When it was announced that rules on the disclosure of tax-avoidance schemes were to be extended to inheritance tax-planning arrangements that involved the creation of relevant property (the transfer of property to arrangements founded on discretionary trusts), promoters of relatively long-standing and apparently officially accepted arrangements, such as loan trusts and discounted gift trusts, may have been a little concerned. Accordingly, there would have been some relief when it became clear that grandfathering rules were to be introduced in relation to existing schemes.
Last week I looked at the proposed grandfathering rules and closed with a list of the arrangements HM Revenue & Customs considers covered by the grandfathering provisions and which are outside the disclosure provisions. To be as extensive as possible, the list also includes arrangements that do not fall within the regulations because, for example, property does not become relevant property.
Before considering the list, it is important to bear in mind four important points.
The fact that any particular scheme is exempted from disclosure should not be taken as an indication that HMRC finds the scheme acceptable
First, the fact that any particular scheme is exempted from disclosure should not be taken as an indication that HMRC either finds the scheme acceptable or that it accepts it has the intended tax effect under current law. It merely signifies HMRC is already aware of it or that it does not fall within the regulations.
Second, remember, where schemes are included on the list of grandfathered schemes, it is because HMRC is already aware of them. Where a new scheme is implemented that fails the grandfathering provisions, it requires disclosure.
Third, a scheme may be required to be disclosed even though it is included on the following list if it is part of wider arrangements, not themselves grandfathered, which result in property becoming relevant property and an advantage is obtained in respect of the relevant property entry charge.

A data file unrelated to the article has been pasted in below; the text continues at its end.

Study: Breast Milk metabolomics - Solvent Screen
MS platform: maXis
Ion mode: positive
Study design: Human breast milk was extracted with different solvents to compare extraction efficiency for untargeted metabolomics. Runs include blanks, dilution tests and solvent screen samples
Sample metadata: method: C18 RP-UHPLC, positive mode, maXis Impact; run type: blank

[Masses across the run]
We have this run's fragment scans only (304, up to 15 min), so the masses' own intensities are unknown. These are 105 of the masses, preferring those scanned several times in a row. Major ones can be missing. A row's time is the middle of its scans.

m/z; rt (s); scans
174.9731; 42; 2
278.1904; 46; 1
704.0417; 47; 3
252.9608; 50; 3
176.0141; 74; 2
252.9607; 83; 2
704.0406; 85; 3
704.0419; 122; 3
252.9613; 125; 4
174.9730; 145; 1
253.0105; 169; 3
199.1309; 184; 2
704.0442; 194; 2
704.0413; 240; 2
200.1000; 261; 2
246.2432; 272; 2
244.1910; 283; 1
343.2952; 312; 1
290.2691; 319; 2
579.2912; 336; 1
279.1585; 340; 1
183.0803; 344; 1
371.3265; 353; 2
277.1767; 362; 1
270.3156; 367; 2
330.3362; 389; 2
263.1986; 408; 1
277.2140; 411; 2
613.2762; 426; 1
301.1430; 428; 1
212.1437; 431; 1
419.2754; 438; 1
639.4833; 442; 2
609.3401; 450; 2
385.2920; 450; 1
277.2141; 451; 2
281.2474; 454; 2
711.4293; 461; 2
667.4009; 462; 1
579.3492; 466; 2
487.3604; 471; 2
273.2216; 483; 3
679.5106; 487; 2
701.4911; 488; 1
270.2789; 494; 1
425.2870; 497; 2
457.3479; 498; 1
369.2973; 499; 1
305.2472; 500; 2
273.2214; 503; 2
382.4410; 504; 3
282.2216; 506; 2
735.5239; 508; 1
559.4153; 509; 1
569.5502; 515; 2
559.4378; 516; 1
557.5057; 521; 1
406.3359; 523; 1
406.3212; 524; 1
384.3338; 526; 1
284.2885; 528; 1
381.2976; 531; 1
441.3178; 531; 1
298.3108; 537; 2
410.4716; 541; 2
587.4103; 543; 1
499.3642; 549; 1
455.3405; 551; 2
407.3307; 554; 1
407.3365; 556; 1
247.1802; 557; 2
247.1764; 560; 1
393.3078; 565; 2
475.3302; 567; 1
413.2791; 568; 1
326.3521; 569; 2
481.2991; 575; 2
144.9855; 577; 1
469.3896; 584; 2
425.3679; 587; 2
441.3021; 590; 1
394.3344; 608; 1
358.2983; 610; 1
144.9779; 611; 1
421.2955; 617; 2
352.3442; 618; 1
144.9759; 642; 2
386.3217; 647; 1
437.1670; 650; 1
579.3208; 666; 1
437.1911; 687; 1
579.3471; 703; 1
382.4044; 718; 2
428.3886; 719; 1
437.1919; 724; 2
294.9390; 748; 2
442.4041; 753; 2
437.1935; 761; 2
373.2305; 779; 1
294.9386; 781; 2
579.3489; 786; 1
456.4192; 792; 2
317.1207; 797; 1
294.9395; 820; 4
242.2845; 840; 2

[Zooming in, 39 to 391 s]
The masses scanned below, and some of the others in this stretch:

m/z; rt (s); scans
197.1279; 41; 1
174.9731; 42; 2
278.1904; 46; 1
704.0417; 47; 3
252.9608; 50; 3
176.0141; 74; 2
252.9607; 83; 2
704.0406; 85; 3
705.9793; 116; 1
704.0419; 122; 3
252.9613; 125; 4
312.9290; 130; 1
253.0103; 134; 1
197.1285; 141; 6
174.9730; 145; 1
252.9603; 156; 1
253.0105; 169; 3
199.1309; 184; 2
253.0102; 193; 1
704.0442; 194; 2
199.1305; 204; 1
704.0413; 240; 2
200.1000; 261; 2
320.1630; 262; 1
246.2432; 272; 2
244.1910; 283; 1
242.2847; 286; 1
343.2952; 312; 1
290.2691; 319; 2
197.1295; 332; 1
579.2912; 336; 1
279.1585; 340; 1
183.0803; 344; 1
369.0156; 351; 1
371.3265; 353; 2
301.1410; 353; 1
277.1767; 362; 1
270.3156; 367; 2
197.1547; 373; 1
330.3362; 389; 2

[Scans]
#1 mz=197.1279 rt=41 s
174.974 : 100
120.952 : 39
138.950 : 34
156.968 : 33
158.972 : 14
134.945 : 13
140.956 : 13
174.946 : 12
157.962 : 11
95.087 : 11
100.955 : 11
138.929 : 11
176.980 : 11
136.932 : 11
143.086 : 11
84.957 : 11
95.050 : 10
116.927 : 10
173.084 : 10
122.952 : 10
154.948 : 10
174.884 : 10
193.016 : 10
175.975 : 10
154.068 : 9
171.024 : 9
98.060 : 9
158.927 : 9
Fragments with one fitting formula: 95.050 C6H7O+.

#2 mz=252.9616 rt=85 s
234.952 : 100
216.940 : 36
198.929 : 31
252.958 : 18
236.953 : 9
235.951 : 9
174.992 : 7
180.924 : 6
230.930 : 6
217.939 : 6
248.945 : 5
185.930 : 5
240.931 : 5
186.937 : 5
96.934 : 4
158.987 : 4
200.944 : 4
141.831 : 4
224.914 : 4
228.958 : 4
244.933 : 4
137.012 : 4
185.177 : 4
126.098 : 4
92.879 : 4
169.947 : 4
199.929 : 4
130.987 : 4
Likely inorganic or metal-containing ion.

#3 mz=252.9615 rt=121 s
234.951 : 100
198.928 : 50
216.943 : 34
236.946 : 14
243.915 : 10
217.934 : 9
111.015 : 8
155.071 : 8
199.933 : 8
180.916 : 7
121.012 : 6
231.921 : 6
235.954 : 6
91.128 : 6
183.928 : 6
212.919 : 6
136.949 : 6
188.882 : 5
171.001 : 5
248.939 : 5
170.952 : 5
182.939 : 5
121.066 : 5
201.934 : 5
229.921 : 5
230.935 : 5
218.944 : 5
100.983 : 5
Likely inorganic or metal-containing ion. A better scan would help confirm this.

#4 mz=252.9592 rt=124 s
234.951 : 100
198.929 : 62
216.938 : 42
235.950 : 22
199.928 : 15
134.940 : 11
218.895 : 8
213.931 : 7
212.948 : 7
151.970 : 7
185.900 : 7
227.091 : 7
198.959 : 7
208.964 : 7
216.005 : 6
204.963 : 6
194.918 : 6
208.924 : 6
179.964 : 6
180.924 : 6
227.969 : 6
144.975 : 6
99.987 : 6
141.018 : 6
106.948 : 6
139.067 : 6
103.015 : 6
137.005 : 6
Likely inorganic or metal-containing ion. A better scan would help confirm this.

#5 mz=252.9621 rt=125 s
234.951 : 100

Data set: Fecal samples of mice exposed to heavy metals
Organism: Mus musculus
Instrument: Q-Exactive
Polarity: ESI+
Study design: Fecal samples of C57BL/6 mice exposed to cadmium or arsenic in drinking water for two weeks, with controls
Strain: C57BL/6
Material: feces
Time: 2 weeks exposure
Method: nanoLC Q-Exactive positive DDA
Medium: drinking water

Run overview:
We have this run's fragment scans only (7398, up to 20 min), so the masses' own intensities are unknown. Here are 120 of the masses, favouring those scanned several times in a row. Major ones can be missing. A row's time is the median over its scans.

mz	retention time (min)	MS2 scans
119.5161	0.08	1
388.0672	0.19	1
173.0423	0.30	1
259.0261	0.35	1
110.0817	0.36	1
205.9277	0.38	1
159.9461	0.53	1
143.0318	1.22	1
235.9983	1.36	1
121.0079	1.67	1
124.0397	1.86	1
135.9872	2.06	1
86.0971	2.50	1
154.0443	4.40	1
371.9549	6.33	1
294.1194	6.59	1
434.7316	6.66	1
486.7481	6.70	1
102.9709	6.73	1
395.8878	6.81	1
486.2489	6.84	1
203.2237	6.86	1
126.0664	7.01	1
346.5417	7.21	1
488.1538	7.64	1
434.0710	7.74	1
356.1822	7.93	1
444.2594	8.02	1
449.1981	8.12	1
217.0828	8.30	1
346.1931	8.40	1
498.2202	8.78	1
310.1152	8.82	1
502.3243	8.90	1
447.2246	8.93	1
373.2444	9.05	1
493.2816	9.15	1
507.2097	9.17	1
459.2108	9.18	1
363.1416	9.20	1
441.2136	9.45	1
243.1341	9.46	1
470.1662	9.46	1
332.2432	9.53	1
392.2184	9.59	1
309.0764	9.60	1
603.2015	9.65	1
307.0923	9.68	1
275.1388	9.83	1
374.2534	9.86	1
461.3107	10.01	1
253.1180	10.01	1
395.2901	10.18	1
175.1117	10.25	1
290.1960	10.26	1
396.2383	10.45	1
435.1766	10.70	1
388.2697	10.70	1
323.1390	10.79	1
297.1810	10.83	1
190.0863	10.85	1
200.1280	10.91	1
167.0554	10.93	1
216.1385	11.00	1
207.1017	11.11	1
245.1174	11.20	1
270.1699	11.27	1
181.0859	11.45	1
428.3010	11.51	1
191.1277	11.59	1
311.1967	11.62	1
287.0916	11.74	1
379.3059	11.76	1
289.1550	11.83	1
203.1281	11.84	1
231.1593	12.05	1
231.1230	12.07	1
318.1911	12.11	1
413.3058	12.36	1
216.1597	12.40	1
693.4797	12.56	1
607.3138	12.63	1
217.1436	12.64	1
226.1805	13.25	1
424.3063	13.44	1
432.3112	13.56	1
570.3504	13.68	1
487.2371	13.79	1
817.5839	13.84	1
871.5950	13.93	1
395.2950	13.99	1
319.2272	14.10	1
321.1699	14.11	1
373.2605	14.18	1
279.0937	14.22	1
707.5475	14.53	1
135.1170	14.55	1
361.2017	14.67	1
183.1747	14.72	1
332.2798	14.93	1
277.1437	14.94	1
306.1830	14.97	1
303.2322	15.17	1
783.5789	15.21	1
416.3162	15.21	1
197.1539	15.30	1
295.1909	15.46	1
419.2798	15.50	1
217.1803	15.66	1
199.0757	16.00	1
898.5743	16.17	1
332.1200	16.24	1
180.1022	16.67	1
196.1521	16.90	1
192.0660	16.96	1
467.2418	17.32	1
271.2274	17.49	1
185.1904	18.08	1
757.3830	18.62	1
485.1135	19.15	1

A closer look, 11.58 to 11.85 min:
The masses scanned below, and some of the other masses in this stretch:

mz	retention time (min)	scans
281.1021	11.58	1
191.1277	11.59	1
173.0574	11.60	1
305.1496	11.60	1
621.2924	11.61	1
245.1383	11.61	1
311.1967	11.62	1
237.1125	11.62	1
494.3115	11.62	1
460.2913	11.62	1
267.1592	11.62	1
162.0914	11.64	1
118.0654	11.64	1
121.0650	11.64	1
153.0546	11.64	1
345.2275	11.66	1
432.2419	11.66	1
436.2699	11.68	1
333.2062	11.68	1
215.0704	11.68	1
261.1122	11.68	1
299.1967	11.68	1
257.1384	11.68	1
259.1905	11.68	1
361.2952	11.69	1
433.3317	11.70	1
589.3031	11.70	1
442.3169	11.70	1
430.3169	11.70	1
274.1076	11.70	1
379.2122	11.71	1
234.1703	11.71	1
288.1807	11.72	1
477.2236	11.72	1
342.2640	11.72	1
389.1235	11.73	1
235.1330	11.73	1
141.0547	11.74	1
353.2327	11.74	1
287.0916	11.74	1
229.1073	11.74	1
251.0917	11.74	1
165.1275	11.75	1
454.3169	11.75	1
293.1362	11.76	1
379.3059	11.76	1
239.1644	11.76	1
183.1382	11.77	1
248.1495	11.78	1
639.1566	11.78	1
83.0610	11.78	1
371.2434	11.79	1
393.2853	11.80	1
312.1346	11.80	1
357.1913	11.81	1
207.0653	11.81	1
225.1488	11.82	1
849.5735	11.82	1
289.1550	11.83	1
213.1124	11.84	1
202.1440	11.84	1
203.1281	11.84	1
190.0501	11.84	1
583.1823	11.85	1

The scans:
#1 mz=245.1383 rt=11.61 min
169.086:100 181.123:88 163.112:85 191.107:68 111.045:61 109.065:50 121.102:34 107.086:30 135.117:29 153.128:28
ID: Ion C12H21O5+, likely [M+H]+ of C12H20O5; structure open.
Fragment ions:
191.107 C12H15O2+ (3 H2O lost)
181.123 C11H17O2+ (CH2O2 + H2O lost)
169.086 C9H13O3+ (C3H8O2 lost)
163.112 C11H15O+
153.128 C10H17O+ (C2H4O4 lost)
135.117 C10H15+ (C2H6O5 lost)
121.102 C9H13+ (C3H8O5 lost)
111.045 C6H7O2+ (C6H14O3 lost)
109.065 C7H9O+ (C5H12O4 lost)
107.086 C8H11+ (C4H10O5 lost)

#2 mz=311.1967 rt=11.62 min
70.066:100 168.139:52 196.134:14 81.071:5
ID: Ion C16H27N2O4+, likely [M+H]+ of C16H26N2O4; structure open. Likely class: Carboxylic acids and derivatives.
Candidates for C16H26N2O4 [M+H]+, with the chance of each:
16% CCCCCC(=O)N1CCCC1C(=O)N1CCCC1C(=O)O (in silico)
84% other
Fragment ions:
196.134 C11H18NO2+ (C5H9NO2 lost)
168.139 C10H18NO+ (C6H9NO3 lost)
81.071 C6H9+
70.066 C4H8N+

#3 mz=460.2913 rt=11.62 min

Finally, a scheme may also need to be disclosed where it is included on the list but the scheme itself is not the same or substantially the same as those already in existence.
The following list includes the grandfathered arrange-ments most relevant to finan-cial advisers, providers and platforms and uses the refer-ence given in the regulations.
l Arrangements where property does not become relevant property, ie. held on discretionary trust, are not disclosable.
l Arrangements that qualify for relief/exemptions (a single step where there are no other steps in order to gain an advantage) will not require disclosure.
Where the arrangements lead to qualification for: multiple reliefs or exemptions; more than one application of the same relief or exemption; a single relief or exemption where there are further steps in order to gain an advantage; then disclosure will not be required where the arrangements can be shown to be covered by the grandfathering rule.
When considering whether arrangements that qualify for a relief or exemption require disclosure, it is important to remember the arrangements must result in property becoming relevant property for the regulations to apply.
l The purchase of business assets or agricultural assets (whether or not they are insurance backed) with a view to holding them for two years prior to transferring them into a trust (and therefore qualifying for relief under s.105 IHT Act 1984) is not disclosable provided there are no further steps in the arran-gements as the grandfathering rules will apply.
l The establishment of pilot settlements with a nominal sum (regardless of the number of settlements and whether they are created on successive days) would not require disclosure where there is no advantage obtained in relation to the relevant property entry charge. It should be noted that an advantage in respect of the 10-year anniversary and exit charges is not disclosable under the regulations. l Discounted gift trusts/ schemes where the residual trust is a bare trust would not require disclosure as there is no property becoming relevant property.
Where, in relation to a discounted gift trust/scheme, property becomes relevant property, disclosure will not be required where the grand-fathering provisions apply.
l Excluded property trusts; disabled trusts; employee benefit trusts that satisfy s.86 and a qualifying interest in possession trust
The list so far is reassuring. Space constraints mean I need to complete the list next week.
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